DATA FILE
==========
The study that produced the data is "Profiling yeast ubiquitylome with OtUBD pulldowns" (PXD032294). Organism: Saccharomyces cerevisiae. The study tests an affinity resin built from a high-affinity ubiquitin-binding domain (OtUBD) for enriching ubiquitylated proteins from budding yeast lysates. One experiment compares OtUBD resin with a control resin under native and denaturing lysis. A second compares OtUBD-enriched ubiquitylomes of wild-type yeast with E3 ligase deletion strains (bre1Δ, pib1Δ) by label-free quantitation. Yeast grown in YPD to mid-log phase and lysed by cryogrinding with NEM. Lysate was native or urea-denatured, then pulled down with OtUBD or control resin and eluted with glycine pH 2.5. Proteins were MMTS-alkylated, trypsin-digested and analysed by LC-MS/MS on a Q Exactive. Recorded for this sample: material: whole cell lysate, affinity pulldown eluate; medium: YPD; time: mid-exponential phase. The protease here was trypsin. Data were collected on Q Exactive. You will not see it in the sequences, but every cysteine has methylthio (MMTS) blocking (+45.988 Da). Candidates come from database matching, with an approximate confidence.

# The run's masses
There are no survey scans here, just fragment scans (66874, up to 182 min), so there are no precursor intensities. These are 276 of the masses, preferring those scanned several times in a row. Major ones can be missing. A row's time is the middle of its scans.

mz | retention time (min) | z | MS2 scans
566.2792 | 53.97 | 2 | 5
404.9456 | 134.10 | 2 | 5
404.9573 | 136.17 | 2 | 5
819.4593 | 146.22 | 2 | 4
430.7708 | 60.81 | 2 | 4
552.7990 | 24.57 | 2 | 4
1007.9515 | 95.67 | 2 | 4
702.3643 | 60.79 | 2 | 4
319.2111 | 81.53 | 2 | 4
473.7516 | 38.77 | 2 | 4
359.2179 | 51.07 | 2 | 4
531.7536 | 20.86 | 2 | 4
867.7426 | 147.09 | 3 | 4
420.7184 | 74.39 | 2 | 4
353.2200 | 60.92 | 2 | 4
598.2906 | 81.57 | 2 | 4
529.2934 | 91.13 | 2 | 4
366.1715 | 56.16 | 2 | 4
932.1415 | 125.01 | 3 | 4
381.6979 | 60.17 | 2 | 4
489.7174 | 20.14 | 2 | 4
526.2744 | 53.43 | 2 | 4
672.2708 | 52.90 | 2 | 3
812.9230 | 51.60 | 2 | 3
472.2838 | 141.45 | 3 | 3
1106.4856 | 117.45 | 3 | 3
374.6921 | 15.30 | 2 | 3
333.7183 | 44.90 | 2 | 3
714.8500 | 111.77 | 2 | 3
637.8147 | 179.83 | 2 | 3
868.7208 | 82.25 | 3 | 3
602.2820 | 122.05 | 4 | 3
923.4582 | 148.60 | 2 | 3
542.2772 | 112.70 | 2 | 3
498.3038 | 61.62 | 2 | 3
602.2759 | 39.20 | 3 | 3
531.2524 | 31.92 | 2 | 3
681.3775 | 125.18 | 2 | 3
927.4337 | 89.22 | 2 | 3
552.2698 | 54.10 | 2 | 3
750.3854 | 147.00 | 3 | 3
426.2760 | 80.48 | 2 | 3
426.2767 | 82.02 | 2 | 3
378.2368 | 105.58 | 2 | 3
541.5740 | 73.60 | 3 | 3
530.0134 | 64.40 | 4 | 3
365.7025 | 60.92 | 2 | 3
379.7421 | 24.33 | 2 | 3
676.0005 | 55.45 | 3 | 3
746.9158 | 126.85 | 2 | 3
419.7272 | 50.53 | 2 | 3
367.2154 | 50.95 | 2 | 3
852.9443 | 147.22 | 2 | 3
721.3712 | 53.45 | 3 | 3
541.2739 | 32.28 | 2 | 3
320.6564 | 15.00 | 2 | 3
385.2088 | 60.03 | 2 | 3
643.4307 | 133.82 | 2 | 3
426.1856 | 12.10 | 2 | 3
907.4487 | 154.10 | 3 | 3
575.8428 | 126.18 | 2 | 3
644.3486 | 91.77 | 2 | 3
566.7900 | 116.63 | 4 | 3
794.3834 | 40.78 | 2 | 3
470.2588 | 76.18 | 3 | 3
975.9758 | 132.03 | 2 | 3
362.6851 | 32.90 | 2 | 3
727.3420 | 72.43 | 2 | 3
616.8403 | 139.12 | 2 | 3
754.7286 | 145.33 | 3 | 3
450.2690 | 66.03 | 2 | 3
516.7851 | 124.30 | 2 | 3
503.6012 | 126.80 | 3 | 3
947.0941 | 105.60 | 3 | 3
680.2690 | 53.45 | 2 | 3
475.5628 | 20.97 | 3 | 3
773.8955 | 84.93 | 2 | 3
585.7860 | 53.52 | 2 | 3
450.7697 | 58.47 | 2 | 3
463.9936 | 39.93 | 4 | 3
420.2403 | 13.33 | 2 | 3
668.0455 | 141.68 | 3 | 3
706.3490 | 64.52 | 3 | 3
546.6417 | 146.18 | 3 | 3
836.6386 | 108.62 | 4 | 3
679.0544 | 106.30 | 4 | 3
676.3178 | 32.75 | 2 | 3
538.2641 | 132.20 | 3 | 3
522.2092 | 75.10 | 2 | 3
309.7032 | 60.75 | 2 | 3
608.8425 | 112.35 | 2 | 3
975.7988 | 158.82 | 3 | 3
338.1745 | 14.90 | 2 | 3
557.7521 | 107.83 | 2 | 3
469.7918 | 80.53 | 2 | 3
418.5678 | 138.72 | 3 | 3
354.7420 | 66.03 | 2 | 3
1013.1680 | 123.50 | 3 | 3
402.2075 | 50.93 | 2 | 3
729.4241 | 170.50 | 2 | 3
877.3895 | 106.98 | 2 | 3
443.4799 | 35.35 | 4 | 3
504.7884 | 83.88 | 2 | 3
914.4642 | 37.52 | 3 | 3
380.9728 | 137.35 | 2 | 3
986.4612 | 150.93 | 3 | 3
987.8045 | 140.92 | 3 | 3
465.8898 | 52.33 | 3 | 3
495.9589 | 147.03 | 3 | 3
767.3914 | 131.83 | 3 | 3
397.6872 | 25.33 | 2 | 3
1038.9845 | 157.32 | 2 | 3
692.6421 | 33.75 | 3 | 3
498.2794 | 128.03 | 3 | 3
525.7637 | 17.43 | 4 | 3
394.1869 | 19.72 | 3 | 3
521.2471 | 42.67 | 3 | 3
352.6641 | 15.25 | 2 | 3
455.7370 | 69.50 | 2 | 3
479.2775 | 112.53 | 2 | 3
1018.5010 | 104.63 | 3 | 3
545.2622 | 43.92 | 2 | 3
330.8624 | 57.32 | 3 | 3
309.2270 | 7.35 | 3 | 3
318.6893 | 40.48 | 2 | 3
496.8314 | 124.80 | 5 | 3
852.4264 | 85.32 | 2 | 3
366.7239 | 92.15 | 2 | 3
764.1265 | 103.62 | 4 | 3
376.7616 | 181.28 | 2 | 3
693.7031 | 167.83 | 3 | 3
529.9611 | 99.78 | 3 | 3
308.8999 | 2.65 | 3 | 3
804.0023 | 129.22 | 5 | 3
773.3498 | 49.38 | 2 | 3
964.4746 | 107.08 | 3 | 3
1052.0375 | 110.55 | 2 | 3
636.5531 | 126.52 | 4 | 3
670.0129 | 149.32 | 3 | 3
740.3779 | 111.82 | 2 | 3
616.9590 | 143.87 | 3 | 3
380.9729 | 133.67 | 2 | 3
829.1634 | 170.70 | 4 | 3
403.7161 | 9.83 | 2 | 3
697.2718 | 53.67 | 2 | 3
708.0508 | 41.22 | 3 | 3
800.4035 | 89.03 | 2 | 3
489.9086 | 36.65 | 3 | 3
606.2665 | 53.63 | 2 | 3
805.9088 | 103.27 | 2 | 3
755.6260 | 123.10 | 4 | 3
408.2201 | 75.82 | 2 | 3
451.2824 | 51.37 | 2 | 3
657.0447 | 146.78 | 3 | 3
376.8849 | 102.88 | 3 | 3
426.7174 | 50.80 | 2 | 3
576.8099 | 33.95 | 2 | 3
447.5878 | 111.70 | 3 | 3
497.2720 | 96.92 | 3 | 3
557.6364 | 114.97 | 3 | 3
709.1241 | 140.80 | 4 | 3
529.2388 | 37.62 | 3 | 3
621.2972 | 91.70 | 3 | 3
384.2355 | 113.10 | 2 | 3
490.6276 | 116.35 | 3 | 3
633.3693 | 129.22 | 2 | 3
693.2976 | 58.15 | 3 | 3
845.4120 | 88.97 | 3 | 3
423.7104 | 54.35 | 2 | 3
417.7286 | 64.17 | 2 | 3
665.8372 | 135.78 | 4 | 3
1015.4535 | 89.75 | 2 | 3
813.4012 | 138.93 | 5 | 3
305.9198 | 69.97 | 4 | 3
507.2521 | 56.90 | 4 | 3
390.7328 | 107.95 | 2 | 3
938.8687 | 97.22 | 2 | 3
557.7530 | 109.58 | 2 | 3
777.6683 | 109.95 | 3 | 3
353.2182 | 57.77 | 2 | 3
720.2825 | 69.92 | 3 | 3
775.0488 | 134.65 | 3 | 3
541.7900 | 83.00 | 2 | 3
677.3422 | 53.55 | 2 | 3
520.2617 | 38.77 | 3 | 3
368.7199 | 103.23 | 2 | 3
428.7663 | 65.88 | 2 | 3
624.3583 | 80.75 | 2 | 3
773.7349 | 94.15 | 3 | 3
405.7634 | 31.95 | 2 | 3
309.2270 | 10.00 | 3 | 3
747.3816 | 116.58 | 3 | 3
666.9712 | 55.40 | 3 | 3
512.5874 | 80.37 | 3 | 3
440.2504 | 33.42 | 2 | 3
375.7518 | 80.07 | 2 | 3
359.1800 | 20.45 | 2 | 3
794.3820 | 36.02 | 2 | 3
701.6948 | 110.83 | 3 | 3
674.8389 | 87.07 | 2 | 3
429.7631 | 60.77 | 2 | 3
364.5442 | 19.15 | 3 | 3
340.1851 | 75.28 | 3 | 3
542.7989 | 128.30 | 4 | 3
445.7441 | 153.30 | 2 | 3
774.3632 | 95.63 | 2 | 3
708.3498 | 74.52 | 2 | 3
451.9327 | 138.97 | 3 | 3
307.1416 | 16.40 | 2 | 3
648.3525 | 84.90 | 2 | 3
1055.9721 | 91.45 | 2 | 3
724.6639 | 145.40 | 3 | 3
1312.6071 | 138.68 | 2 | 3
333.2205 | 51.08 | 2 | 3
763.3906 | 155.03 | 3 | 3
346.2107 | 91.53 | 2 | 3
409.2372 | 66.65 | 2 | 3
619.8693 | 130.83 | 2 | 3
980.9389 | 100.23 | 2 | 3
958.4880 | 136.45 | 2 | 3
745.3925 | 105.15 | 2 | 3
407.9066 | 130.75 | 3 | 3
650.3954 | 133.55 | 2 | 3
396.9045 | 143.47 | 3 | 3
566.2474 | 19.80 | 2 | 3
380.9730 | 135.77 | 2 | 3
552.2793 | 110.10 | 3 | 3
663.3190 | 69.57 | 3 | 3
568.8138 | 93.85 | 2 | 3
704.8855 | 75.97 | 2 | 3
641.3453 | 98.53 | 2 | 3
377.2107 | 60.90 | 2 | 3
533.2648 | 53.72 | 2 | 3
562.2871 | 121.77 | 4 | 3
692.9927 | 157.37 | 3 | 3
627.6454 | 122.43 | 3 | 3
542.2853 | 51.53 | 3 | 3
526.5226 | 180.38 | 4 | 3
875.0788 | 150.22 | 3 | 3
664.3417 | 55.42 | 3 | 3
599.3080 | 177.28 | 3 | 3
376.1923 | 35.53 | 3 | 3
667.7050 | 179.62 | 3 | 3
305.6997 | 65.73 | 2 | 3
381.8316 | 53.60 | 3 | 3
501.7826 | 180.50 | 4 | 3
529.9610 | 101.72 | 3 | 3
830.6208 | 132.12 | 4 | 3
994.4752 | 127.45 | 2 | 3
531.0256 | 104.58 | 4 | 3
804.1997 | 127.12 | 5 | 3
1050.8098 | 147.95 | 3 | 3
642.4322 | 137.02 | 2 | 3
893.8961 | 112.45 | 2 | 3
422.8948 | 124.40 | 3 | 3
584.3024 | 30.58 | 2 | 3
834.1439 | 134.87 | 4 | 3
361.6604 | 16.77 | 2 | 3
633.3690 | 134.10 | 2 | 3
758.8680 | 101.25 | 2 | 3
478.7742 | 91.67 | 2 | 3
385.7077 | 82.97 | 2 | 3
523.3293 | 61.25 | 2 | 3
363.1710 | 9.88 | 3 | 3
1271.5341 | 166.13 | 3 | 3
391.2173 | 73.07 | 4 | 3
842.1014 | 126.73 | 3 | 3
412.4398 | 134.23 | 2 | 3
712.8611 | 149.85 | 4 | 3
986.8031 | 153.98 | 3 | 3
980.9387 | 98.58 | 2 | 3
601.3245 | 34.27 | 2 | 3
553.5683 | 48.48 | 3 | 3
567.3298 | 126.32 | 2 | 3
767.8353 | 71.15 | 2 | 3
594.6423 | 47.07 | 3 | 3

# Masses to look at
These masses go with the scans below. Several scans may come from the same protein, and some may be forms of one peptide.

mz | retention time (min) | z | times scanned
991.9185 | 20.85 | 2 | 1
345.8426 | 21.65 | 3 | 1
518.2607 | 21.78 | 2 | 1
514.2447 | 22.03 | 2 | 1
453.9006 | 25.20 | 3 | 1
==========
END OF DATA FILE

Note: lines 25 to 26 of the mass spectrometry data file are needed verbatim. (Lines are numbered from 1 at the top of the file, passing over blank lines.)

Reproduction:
489.7174 | 20.14 | 2 | 4
526.2744 | 53.43 | 2 | 4